The massacre was a violent act that must have left a strong impression on the artist as there are two paintings in existence about the events, one for the fight on May 2nd and the other depicting the events of May 3rd.
Whenever an action of war usurps the freedom of a region, resistance becomes the only way in which to fight the occupying armies. As most under armed and poorly manned military resistance goes when attempted by civilians, the rebellion was put down within a day even though French blood was spilled. In order to reassert power and order, the French occupying army arrested and quickly executed those who were most prominent in the uprising. The power of that event and the consequences that followed appeared to have inspire this painter to commemorate the event through the artist medium that was his skill.
According to the evidence that the painting presents, the idea that Goya witnessed the events is highly probable. The emotions on the canvas not only provide a tale of the heroism of the rebels, but it shows the despair and the fear that would beyond the romanticism that might be found in a piece that is only documenting what might have happened, rather than the details of what did happen on that sorrowful day. The French army is clearly considered the enemy as they stand in a row that is rigid and without individuality, while the Spanish rebels are shown having individual responses and movement, thus giving them a more human appearance. The French are shown as a unit, a single tide of destruction, where the Spanish are men, vulnerable and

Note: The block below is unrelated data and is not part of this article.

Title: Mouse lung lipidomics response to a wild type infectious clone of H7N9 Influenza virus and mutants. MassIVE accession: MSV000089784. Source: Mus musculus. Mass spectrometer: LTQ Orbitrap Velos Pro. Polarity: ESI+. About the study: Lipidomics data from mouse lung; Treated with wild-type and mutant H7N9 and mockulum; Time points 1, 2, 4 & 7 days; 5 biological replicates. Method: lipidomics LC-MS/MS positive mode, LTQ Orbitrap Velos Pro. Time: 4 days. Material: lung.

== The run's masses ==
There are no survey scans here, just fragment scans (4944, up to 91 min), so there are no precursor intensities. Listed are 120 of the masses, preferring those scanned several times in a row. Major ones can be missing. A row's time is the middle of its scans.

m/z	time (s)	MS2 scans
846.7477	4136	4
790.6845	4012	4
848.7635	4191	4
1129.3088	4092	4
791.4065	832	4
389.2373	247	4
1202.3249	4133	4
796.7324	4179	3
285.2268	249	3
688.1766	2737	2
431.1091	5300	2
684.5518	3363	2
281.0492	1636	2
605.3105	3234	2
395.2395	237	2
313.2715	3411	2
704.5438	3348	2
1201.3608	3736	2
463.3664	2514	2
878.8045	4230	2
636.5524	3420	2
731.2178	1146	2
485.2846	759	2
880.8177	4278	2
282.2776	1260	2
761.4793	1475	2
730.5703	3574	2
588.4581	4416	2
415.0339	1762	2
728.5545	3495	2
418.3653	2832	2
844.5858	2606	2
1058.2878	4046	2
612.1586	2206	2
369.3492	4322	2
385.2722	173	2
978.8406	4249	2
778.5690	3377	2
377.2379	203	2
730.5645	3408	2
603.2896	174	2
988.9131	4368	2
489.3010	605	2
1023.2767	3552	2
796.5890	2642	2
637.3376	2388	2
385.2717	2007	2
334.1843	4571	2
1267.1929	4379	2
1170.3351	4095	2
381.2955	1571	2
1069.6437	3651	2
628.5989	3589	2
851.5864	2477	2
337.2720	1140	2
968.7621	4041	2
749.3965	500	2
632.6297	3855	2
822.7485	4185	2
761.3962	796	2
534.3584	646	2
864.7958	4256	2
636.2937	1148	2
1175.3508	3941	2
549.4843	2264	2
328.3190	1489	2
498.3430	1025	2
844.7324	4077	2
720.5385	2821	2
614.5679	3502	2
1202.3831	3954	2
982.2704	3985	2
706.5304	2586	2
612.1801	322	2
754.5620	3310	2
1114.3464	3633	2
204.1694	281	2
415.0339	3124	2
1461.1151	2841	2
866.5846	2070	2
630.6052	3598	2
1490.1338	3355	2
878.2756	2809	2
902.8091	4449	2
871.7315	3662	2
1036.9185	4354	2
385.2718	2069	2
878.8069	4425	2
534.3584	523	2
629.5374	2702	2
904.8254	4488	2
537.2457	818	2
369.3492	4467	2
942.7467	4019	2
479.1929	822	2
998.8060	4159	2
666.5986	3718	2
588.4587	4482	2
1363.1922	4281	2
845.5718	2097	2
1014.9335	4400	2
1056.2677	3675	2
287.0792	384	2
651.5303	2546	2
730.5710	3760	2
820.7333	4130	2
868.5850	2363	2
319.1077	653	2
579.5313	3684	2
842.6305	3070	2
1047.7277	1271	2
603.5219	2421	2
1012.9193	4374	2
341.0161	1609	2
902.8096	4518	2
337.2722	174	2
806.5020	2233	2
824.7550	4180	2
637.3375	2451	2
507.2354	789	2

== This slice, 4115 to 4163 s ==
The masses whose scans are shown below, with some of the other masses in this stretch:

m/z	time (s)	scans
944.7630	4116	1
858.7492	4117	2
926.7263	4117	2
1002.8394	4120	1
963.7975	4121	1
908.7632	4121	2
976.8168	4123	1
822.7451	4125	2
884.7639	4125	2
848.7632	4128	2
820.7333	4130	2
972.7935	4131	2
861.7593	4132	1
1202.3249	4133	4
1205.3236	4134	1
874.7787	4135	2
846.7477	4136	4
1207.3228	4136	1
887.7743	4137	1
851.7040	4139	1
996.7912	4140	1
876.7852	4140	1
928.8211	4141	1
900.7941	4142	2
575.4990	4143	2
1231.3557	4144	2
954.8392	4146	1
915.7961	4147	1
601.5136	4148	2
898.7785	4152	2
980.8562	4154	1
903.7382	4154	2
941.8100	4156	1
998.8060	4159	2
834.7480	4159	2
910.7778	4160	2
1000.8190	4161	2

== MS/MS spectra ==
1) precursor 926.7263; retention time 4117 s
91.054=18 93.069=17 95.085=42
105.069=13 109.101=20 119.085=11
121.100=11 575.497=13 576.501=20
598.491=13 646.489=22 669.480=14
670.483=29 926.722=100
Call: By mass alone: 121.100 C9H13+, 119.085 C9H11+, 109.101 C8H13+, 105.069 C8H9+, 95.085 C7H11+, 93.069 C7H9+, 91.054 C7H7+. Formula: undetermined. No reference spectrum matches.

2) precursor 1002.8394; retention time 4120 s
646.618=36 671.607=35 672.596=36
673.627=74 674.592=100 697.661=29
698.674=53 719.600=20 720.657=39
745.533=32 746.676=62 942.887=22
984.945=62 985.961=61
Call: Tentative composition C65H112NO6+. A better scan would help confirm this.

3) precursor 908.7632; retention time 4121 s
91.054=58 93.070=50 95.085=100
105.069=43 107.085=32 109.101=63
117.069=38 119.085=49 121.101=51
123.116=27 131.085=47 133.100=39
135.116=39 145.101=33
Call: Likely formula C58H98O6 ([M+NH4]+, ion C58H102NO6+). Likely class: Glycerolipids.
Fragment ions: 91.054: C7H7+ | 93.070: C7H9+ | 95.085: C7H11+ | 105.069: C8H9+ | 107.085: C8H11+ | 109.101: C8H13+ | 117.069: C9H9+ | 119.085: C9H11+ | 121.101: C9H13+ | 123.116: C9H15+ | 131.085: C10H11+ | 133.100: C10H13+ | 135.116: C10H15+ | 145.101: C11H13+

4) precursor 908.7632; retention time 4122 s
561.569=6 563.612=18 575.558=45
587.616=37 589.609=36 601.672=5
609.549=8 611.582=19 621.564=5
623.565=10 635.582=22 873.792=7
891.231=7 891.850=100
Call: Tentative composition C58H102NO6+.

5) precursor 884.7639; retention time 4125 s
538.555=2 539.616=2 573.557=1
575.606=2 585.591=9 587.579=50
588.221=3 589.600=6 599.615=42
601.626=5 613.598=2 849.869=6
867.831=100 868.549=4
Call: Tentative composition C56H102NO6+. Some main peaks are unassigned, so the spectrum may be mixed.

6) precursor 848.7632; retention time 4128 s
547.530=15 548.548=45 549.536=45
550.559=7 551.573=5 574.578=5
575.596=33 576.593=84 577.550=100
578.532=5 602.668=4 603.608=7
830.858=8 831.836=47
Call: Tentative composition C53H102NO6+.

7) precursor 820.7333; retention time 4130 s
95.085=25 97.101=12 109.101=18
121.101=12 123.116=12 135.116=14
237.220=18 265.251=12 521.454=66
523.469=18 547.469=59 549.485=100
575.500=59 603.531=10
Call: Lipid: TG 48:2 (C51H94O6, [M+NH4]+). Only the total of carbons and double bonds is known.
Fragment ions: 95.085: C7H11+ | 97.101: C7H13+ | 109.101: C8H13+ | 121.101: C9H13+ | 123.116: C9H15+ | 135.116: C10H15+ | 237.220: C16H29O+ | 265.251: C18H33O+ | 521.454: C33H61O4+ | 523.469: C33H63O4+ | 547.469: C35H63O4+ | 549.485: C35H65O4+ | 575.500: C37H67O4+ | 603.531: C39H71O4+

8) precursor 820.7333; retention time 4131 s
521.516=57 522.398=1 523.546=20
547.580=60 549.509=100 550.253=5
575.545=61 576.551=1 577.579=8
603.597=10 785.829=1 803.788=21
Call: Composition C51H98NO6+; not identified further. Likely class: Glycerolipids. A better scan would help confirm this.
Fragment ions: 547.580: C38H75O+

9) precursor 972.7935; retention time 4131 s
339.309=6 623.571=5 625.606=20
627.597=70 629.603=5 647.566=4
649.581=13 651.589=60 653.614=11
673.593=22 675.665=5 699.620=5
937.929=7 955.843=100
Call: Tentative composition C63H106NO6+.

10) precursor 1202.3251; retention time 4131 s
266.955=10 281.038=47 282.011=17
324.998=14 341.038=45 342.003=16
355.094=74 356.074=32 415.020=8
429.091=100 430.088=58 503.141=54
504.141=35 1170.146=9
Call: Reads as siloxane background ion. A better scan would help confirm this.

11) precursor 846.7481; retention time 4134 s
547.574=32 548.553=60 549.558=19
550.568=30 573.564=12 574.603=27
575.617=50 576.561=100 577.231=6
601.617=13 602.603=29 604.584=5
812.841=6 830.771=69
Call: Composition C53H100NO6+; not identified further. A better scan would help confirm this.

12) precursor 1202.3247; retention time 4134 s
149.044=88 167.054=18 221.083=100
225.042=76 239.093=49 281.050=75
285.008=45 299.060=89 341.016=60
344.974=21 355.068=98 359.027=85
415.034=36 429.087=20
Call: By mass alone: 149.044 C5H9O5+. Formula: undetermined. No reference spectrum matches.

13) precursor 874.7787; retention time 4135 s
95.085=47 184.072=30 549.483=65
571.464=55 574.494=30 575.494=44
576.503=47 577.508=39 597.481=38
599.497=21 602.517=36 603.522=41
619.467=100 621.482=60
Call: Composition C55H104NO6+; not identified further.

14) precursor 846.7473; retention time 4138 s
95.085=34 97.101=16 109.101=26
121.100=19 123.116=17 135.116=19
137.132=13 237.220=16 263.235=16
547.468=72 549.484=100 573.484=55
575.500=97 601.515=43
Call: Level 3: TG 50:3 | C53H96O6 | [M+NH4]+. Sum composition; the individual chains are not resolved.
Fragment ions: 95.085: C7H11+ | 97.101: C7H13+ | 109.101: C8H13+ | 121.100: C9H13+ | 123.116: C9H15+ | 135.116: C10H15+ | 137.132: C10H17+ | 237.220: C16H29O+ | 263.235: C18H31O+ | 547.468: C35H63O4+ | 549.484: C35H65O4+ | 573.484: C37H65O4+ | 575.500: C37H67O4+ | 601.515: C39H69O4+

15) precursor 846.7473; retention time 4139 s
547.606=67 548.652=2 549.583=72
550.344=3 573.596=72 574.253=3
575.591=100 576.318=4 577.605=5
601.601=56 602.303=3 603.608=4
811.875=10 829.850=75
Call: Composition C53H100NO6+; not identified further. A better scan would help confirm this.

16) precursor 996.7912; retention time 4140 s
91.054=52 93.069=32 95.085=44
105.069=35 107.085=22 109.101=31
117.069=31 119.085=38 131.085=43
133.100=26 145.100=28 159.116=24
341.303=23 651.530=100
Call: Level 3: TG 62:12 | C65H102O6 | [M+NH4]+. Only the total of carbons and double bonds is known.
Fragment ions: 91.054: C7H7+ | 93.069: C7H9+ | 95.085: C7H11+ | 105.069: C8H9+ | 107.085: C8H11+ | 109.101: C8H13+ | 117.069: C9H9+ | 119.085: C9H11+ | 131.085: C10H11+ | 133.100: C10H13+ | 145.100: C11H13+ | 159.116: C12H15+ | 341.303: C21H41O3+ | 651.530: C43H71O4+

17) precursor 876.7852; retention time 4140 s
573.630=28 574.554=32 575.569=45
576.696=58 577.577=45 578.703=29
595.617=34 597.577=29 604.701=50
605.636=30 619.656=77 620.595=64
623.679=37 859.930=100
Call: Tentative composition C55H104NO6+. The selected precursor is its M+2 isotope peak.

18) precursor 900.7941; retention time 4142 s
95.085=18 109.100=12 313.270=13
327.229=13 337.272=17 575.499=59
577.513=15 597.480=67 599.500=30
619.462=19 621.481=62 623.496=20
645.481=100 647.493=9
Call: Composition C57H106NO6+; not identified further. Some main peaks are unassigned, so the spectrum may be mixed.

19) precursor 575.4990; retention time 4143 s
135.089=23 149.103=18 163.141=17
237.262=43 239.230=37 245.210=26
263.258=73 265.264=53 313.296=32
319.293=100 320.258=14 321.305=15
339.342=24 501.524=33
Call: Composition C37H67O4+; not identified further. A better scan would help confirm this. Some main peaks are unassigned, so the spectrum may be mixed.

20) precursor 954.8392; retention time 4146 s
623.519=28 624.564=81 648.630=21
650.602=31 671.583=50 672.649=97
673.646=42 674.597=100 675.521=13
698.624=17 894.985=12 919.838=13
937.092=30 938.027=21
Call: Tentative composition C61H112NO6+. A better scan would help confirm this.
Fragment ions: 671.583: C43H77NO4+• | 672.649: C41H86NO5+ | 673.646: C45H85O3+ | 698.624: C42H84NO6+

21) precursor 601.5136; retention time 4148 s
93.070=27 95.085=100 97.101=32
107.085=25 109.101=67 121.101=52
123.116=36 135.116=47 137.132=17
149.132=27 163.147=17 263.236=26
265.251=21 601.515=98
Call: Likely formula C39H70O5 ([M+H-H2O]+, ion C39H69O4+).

The piece is one of two works of art created to commemorate the infamous date and actions of that heroic rebellion. The companion piece, The Second of May 1808, shows a fury of movement with no central action taking the focus of the work. This suggests that a point of view was found by the artist that expressed the confusion and excess of activity that was difficult to process into one focal moment.